An internal City of Reno audit shows city officials making numerous unauthorized purchases that included business class plane fares, exercise equipment, and donations to nonprofits.
The audit covered the Reno city manager’s office from July 1, 2015 to June 30, 2017 when the city was experiencing change in a number of its high-level positions.
“A change in executive leadership at the City of Reno occurred in 2016-2017,” the report indicates. “The previous City Manager was on administrative leave beginning early August 2016 with the last day of employment October 10, 2016.”
The city’s Chief Audit Executive, Emily Kidd, said that a performance audit is sometimes performed when there is new management.
“The intent is to provide the manager with a baseline and recommend procedural improvements,” she said. “This was recommended to the new city manager by our office when she came on board.”
The audit revealed 49 violations of purchase card expenditures. Many appeared to be simple oversights — travel forms not completed, for example — but findings also show unauthorized expenditures and expenses that clearly violate city policies.
Four business-class air travel tickets were purchased during the audit time period, expenses that are against city rules.
“Air travel should be in coach class or its equivalent, except in exigent circumstances,” the report noted.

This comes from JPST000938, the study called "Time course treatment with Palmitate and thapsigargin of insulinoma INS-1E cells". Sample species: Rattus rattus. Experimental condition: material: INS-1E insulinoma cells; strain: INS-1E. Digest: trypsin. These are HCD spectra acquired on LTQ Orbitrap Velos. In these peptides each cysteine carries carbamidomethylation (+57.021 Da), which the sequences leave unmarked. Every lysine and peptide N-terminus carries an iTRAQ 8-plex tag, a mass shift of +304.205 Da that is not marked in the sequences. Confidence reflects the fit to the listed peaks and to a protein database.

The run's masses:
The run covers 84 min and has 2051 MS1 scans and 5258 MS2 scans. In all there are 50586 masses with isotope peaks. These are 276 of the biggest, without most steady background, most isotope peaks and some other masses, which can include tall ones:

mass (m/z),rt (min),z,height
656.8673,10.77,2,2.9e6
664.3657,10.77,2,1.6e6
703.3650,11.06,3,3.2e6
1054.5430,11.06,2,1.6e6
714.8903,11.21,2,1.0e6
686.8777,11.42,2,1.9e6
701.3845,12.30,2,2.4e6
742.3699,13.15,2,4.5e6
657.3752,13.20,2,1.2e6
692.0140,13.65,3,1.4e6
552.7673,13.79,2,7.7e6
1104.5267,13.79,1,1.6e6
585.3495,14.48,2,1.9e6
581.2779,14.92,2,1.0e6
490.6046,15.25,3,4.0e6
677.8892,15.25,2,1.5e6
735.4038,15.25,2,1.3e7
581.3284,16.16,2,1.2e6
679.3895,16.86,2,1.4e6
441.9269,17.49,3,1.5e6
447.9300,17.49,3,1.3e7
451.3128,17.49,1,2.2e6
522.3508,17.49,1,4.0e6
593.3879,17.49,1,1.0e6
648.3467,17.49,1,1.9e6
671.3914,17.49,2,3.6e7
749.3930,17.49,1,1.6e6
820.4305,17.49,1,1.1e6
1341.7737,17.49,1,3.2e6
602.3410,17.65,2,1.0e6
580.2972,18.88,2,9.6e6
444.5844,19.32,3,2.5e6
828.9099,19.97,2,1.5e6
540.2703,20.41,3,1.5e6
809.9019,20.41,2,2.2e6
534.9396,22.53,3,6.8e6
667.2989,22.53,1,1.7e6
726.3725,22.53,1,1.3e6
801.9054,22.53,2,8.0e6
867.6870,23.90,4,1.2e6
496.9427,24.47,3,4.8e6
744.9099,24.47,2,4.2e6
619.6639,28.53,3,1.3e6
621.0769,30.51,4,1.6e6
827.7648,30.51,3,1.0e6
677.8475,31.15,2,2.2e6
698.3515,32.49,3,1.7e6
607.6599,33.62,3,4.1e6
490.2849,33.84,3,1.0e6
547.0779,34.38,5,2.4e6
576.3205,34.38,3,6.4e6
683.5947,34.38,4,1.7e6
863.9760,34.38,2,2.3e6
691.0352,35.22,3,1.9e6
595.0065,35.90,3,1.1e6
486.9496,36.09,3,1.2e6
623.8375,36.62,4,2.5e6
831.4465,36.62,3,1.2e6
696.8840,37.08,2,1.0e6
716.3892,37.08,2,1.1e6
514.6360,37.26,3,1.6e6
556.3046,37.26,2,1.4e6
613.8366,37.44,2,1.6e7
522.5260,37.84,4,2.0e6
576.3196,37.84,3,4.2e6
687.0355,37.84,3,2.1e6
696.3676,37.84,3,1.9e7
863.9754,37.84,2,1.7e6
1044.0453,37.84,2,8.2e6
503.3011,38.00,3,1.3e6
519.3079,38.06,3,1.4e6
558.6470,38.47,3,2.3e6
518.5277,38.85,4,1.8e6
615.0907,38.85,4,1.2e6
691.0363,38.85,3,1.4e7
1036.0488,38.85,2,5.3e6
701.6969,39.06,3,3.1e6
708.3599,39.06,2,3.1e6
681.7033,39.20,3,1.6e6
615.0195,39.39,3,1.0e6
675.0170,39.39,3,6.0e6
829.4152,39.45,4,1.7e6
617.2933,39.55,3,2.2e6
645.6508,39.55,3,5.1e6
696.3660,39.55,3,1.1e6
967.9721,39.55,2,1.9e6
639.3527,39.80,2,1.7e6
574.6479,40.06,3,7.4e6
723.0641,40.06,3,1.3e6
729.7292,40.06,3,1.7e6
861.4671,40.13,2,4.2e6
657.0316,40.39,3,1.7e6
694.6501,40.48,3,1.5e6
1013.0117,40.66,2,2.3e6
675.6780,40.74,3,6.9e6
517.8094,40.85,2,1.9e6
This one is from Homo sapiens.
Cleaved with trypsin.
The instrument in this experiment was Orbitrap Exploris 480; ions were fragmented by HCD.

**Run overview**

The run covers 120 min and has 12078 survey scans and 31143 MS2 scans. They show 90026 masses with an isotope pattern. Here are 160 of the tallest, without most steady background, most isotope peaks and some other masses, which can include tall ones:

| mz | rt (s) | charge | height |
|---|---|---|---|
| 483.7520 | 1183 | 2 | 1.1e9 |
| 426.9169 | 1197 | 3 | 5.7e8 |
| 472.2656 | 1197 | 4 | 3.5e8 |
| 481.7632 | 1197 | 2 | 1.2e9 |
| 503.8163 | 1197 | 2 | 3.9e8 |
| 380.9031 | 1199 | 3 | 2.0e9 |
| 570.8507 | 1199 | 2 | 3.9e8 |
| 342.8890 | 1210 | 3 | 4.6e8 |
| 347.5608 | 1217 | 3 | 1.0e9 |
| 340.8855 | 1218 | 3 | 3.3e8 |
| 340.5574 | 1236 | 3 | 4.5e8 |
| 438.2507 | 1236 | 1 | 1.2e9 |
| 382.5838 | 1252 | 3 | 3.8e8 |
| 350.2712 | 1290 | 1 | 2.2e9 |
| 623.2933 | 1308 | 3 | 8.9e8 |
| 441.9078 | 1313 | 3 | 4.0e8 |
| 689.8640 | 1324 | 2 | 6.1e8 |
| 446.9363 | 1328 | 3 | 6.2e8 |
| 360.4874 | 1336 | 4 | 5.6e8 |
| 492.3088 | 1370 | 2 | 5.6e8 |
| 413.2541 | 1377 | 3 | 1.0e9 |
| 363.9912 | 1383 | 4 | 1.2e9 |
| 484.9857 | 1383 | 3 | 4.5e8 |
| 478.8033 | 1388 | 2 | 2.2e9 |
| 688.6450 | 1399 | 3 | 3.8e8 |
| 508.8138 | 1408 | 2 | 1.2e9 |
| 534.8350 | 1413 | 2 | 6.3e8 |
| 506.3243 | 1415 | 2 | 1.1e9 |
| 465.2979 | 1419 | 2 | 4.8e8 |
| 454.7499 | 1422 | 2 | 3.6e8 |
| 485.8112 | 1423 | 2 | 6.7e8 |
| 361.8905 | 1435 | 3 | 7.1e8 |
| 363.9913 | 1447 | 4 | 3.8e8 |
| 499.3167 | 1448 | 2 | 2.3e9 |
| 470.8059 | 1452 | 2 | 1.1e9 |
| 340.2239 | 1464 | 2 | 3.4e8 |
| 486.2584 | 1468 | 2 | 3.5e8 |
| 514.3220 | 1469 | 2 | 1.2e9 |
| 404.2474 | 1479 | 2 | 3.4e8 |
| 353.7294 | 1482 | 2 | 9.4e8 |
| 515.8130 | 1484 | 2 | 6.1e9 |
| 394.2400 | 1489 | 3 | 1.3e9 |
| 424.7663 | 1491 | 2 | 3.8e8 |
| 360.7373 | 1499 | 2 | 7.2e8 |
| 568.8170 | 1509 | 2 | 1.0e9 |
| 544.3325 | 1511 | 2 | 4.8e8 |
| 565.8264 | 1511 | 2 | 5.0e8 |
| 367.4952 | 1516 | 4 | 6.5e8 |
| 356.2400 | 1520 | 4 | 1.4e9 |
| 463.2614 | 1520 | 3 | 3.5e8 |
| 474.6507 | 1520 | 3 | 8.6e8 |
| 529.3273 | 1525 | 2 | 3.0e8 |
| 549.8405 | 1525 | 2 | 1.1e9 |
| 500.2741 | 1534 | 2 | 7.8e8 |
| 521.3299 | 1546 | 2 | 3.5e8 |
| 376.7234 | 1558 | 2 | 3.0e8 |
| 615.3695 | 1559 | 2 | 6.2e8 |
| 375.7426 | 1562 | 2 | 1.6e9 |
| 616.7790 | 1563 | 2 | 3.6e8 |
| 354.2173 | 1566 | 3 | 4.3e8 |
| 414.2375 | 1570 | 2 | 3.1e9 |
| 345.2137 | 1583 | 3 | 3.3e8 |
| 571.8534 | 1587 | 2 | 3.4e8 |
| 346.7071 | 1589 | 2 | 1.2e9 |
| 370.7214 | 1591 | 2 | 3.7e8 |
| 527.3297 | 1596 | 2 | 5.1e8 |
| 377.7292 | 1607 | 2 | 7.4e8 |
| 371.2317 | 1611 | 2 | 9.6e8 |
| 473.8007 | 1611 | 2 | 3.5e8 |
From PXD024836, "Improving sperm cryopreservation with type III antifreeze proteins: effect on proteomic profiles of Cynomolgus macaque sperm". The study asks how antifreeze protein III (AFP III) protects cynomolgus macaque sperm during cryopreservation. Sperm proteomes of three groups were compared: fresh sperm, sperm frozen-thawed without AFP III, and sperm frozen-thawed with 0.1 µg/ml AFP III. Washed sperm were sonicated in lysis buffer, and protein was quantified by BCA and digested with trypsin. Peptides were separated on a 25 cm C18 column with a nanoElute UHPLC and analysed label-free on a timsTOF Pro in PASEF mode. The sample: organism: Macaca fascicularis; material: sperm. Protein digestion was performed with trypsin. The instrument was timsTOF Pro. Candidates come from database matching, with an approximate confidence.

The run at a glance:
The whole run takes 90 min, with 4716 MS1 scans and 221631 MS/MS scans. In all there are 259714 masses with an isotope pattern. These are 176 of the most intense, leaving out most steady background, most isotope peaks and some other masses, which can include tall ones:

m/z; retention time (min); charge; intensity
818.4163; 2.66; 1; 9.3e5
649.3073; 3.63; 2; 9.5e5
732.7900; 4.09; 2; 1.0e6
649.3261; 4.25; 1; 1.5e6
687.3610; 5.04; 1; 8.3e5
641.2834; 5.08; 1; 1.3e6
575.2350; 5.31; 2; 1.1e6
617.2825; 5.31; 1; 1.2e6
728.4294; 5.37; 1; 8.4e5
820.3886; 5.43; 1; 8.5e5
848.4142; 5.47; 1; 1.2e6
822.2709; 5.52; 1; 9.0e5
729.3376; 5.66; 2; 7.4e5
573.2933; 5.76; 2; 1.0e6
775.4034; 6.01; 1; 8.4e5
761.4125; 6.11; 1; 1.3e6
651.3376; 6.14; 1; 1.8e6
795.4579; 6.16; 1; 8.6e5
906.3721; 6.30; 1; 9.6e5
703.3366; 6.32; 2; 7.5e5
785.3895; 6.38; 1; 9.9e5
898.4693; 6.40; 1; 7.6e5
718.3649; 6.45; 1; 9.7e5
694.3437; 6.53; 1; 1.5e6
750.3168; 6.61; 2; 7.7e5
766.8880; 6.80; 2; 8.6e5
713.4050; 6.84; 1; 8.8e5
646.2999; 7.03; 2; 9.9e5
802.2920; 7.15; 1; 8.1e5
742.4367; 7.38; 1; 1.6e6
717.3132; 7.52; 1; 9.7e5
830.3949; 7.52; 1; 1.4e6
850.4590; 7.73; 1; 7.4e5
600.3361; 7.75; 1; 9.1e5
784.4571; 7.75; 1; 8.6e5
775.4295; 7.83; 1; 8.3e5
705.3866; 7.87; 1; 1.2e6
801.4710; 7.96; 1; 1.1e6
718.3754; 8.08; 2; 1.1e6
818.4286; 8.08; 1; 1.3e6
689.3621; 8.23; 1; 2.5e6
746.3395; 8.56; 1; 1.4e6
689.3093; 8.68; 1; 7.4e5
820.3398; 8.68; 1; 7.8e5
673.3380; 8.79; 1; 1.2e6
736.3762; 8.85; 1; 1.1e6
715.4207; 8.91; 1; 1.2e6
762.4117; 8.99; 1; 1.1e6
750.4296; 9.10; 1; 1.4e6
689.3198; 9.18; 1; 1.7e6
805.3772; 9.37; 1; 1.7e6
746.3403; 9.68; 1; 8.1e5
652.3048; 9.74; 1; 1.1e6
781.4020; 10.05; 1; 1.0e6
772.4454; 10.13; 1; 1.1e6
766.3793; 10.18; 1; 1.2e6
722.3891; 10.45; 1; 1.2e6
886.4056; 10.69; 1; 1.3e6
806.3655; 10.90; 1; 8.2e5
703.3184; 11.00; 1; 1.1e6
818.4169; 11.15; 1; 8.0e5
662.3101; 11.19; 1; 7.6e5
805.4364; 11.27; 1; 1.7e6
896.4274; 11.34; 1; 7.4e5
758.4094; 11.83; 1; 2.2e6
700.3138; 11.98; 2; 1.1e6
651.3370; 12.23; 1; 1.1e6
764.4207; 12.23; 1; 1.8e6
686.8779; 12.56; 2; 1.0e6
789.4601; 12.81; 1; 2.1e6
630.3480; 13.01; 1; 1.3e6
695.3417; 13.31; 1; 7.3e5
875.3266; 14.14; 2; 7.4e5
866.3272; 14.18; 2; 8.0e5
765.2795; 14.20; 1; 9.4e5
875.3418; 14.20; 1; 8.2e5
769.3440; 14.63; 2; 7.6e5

Other noncompliant expenditures included purchases of a table or seats at charity events, which required city manager approval but did not have the appropriate documentation.
Another card purchase was for a donation of about $100 allegedly to a nonprofit.
“We don’t have a policy for management donations, so it was difficult to determine if that was an appropriate donation,” Kidd said. “Folks were not aware of that.”
The report recommended that the city not allow this kind of expense or to create a new policy.
Another purchase was for exercise equipment “and was approved by previous management,” the report indicated.
“The audit is designed to find areas where process improvements can occur,” Kidd explained. “Changes have already been made based on the finding of this audit.”
Official Refuses to Disclose Information
Kidd, who answered questions about the audit with what appeared to be scripted answers, refused to disclose additional details about the findings. She cited an auditor’s ethical standards for not answering questions. But those standards include a provision to release the information for a legal reason.
Citing the Nevada Public Records Act was not enough of a reason, as Kidd refused to disclose the details of certain findings.
“I feel like that’s not the point of the (audit),” she said.
Details of how public officials are spending public dollars are historically the point of why such records are public.
ThisisReno therefore filed a public records request with the City Clerk’s office for the information and will report further upon receipt of the material.
Bob Conrad is publisher, editor and co-founder of This Is Reno. He has served in communications positions for various state agencies and earned a doctorate from the University of Nevada, Reno in 2011, where he completed a dissertation on social media, journalism and crisis communications. In addition to managing This Is Reno, he holds a part-time appointment for the Mineral County University of Nevada Extension office.